Ripple’s Chief Legal Officer (CLO), Stuart Alderoty, is leaving no stone unturned in his efforts to critique the U.S. SEC and its Chair, Gary Gensler.
Following in the footsteps of Coinbase’s Chief Legal Officer, Paul Grewal, who openly ridiculed the SEC and Gensler for mistakes affecting the crypto industry, Alderoty and XRP advocates, including John Deaton, have joined the chorus of disagreement.
Ripple’s CLO Takes Aim at Gary Gensler
On November 2, Stuart Alderoty shared scathing opinion piece from The Wall Street Journal titled, “Is Gary Gensler ever going to win a case?”
This move comes on the heels of another legal defeat handed to Gensler by the Fifth Circuit Court of Appeals. The court criticized the SEC’s stock buyback rule in the U.S. Chamber of Commerce v. SEC lawsuit.
The SEC has been repeatedly accused of violating the Administrative Procedure Act, with federal judges now openly declaring that the SEC has acted arbitrarily and capriciously.
Even Grayscale, a significant player in the crypto world, has been arguing that the SEC’s denial of GBTC’s conversion to a spot Bitcoin ETF is a direct violation of both the APA and the Exchange Act.
Slamming the SEC: Coinbase CLO Speaks Out!
Coinbase’s Chief Legal Officer, Paul Grewal, didn’t hold back either. Grewal remarked on this pattern of defeats, saying, “Before it was the DC Cir. in Grayscale, now, it’s the 5th Cir. in a challenge to its stock buyback disclosure rule.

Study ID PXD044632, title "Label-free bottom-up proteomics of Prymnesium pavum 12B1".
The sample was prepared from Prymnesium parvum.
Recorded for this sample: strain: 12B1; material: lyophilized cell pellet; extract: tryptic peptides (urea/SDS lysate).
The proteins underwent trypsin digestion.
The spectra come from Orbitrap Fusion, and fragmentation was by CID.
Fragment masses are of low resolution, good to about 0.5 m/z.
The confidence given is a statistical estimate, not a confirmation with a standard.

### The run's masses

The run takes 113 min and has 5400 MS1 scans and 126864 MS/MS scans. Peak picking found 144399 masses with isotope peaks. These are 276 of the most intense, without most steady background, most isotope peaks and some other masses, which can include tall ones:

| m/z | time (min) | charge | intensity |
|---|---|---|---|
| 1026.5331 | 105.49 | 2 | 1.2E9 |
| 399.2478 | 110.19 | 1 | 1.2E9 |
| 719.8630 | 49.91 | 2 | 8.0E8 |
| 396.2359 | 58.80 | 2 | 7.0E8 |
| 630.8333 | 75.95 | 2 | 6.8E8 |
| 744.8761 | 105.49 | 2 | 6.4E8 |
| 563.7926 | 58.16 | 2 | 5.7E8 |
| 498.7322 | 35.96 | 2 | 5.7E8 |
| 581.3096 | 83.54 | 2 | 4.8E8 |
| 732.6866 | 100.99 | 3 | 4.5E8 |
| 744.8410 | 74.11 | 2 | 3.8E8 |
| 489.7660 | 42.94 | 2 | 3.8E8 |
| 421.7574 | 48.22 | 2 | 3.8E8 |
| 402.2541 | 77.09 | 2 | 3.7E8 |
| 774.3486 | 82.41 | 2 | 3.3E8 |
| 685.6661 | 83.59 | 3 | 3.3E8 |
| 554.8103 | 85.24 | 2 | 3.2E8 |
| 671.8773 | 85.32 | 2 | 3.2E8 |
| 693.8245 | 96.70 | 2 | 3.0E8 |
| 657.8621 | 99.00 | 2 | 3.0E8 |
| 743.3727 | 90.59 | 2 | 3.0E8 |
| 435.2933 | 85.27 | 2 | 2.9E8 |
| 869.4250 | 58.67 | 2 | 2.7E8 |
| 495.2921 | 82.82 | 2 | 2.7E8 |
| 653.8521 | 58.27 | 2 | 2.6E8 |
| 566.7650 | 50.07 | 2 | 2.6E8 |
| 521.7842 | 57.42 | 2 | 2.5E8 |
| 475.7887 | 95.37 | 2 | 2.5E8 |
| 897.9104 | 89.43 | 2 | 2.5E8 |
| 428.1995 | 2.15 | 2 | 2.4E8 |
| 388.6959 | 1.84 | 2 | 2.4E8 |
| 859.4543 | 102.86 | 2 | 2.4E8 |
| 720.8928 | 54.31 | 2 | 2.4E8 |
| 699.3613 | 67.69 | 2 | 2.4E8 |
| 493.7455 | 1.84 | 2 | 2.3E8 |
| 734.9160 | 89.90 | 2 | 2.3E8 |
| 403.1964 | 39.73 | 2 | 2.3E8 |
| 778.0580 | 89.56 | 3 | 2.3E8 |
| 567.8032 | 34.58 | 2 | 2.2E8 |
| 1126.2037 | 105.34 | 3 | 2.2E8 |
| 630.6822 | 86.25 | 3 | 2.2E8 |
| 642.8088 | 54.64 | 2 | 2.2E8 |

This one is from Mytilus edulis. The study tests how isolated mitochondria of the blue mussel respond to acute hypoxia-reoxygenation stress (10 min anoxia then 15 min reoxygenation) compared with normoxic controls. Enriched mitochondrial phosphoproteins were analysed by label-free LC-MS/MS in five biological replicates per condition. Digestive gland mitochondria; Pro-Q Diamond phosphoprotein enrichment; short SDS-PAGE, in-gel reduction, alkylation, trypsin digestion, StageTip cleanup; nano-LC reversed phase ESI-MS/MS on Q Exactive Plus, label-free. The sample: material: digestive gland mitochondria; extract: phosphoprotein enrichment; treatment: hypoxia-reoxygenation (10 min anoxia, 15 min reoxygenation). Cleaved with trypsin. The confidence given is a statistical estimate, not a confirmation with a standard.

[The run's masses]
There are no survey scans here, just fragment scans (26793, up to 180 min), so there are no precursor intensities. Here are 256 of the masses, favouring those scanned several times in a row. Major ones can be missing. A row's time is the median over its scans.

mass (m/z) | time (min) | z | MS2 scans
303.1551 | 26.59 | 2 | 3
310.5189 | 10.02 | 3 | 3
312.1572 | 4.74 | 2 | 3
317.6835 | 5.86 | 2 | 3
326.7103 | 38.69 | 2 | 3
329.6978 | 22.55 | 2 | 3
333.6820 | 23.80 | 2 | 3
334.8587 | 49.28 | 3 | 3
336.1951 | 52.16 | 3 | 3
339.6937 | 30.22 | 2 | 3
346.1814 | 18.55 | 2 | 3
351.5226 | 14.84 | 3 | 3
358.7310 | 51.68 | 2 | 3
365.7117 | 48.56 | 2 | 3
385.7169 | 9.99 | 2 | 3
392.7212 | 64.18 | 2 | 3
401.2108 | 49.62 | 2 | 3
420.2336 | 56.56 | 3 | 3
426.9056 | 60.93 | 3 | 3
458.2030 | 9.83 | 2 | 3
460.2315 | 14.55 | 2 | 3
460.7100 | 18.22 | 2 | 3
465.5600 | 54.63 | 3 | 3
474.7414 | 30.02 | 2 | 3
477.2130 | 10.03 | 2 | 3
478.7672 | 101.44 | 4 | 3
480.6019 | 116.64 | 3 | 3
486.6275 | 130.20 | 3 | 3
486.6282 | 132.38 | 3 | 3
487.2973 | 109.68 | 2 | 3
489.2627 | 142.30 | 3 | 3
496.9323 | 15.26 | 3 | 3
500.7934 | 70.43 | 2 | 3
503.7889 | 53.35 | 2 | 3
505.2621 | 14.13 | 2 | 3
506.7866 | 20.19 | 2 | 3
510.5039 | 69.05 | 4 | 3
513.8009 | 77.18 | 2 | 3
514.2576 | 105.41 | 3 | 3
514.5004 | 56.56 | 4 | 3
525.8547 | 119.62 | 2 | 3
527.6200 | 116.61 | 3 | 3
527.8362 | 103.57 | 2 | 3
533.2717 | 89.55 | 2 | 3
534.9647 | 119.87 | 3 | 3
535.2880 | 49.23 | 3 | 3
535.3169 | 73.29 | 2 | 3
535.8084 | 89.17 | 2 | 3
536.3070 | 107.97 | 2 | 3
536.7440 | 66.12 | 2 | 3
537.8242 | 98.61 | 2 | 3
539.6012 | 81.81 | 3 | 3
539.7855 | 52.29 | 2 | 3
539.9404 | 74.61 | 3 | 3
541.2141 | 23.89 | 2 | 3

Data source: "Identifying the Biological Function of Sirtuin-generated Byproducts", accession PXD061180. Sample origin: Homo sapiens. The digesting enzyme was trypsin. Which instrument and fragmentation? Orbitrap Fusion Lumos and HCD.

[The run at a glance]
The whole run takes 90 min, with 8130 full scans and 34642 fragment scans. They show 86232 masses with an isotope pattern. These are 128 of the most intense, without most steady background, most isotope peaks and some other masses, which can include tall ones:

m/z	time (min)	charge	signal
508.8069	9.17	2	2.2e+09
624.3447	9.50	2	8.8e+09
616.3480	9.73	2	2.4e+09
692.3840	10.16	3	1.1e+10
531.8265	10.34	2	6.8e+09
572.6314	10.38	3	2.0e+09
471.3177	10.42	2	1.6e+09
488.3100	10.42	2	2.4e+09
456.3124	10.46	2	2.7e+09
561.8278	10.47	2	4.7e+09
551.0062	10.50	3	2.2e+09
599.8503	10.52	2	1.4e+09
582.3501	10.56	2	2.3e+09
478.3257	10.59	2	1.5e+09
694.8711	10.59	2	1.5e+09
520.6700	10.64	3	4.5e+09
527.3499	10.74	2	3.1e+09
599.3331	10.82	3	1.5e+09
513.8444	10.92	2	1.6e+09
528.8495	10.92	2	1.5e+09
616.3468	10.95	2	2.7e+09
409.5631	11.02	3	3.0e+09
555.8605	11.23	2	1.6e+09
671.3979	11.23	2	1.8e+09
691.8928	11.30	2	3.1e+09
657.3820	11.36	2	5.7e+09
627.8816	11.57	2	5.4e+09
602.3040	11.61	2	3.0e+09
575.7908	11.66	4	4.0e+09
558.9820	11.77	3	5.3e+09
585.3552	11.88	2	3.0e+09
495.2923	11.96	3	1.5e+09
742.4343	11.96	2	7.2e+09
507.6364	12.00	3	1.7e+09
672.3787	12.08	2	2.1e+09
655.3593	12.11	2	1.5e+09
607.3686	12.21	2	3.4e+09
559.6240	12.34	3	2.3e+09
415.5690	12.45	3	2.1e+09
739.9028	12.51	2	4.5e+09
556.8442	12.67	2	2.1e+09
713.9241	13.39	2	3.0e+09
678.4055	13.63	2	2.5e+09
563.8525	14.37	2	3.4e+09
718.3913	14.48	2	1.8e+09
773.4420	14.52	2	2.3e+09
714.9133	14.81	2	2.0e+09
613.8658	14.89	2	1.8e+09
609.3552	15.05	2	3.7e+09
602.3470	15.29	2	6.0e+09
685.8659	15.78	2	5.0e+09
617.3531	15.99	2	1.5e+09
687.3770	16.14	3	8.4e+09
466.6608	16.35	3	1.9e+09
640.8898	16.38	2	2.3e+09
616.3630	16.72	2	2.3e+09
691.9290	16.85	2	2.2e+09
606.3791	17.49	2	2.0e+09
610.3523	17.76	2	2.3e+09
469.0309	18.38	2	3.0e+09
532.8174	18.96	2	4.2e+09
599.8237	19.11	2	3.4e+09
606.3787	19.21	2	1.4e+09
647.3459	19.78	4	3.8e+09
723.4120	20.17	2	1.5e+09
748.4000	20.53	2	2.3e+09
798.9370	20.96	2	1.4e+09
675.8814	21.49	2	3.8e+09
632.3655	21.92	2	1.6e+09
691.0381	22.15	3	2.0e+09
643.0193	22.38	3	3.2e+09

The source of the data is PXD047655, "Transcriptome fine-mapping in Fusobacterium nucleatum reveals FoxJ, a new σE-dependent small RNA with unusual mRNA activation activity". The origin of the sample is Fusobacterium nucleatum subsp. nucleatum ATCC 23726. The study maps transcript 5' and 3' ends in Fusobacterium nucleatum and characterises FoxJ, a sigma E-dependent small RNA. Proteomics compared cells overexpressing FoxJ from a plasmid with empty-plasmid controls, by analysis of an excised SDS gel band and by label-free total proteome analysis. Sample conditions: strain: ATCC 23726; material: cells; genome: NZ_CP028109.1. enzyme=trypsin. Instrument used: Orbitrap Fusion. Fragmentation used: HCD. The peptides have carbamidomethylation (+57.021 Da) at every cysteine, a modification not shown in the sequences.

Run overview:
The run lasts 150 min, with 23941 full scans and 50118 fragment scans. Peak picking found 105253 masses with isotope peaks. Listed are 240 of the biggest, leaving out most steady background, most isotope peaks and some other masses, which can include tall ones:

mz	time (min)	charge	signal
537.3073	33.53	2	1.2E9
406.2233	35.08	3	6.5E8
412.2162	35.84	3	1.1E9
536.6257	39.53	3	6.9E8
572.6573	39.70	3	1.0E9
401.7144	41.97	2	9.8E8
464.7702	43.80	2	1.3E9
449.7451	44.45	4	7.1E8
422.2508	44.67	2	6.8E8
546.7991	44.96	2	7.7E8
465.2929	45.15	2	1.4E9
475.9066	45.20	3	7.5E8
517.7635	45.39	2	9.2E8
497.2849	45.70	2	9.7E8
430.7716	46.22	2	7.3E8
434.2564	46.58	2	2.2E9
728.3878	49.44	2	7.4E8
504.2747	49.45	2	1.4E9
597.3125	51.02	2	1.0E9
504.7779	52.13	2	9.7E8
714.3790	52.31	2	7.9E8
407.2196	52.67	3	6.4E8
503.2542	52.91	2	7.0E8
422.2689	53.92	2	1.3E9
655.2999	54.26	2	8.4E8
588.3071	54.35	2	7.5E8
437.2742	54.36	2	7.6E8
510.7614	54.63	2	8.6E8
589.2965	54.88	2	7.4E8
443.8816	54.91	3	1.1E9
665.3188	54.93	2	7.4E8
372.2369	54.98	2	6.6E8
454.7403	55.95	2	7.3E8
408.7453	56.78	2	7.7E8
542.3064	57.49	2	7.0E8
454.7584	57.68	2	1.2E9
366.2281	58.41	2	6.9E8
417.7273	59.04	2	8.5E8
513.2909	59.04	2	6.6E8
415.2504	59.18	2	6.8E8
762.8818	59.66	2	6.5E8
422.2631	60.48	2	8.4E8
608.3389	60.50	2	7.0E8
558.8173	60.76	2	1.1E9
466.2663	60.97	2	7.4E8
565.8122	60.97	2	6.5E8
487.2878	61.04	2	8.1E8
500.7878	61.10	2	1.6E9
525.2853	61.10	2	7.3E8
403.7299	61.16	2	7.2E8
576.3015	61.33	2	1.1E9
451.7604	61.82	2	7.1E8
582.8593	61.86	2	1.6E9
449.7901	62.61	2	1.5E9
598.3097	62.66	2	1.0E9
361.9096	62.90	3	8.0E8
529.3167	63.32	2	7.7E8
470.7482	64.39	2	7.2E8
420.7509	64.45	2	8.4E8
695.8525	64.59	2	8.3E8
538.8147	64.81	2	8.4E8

Again and again, federal courts of appeal have held that the SEC acted arbitrarily and capriciously in violation of the Administrative Procedure Act. These repeated legal setbacks have many in the crypto community questioning the SEC’s actions.
Meanwhile, the Government Accountability Office (GAO) fueled the fire. They revealed that the SAB 121 rule by the U.S. SEC was drafted without input from regulators and the public. The consequences of these revelations could have a significant impact on the crypto industry and the SEC’s standing.
Challenging SEC’s Credibility
Pro-XRP lawyer John Deaton has also raised their voices in response to the SEC and Gensler’s losing streak. Deaton called the Commissioners to step into leadership roles rather than acting as political operatives.
He expressed concerns about the SEC’s credibility, which has been eroding due to repeated defeats. Deaton went further, urging the Financial Services Committee to issue a subpoena. He highlighted the glaring contrast between the SEC’s actions and the subpoenas received by American entrepreneurs.
Are SEC’s Actions Politically Driven?
Bill Morgan echoed similar sentiments, emphasizing the alleged political motivations behind the SEC’s actions. He stressed the need for the SEC to cease what he described as bullying the crypto industry.
Do you agree with the criticism of Gary Gensler’s leadership? What do you think he should do differently?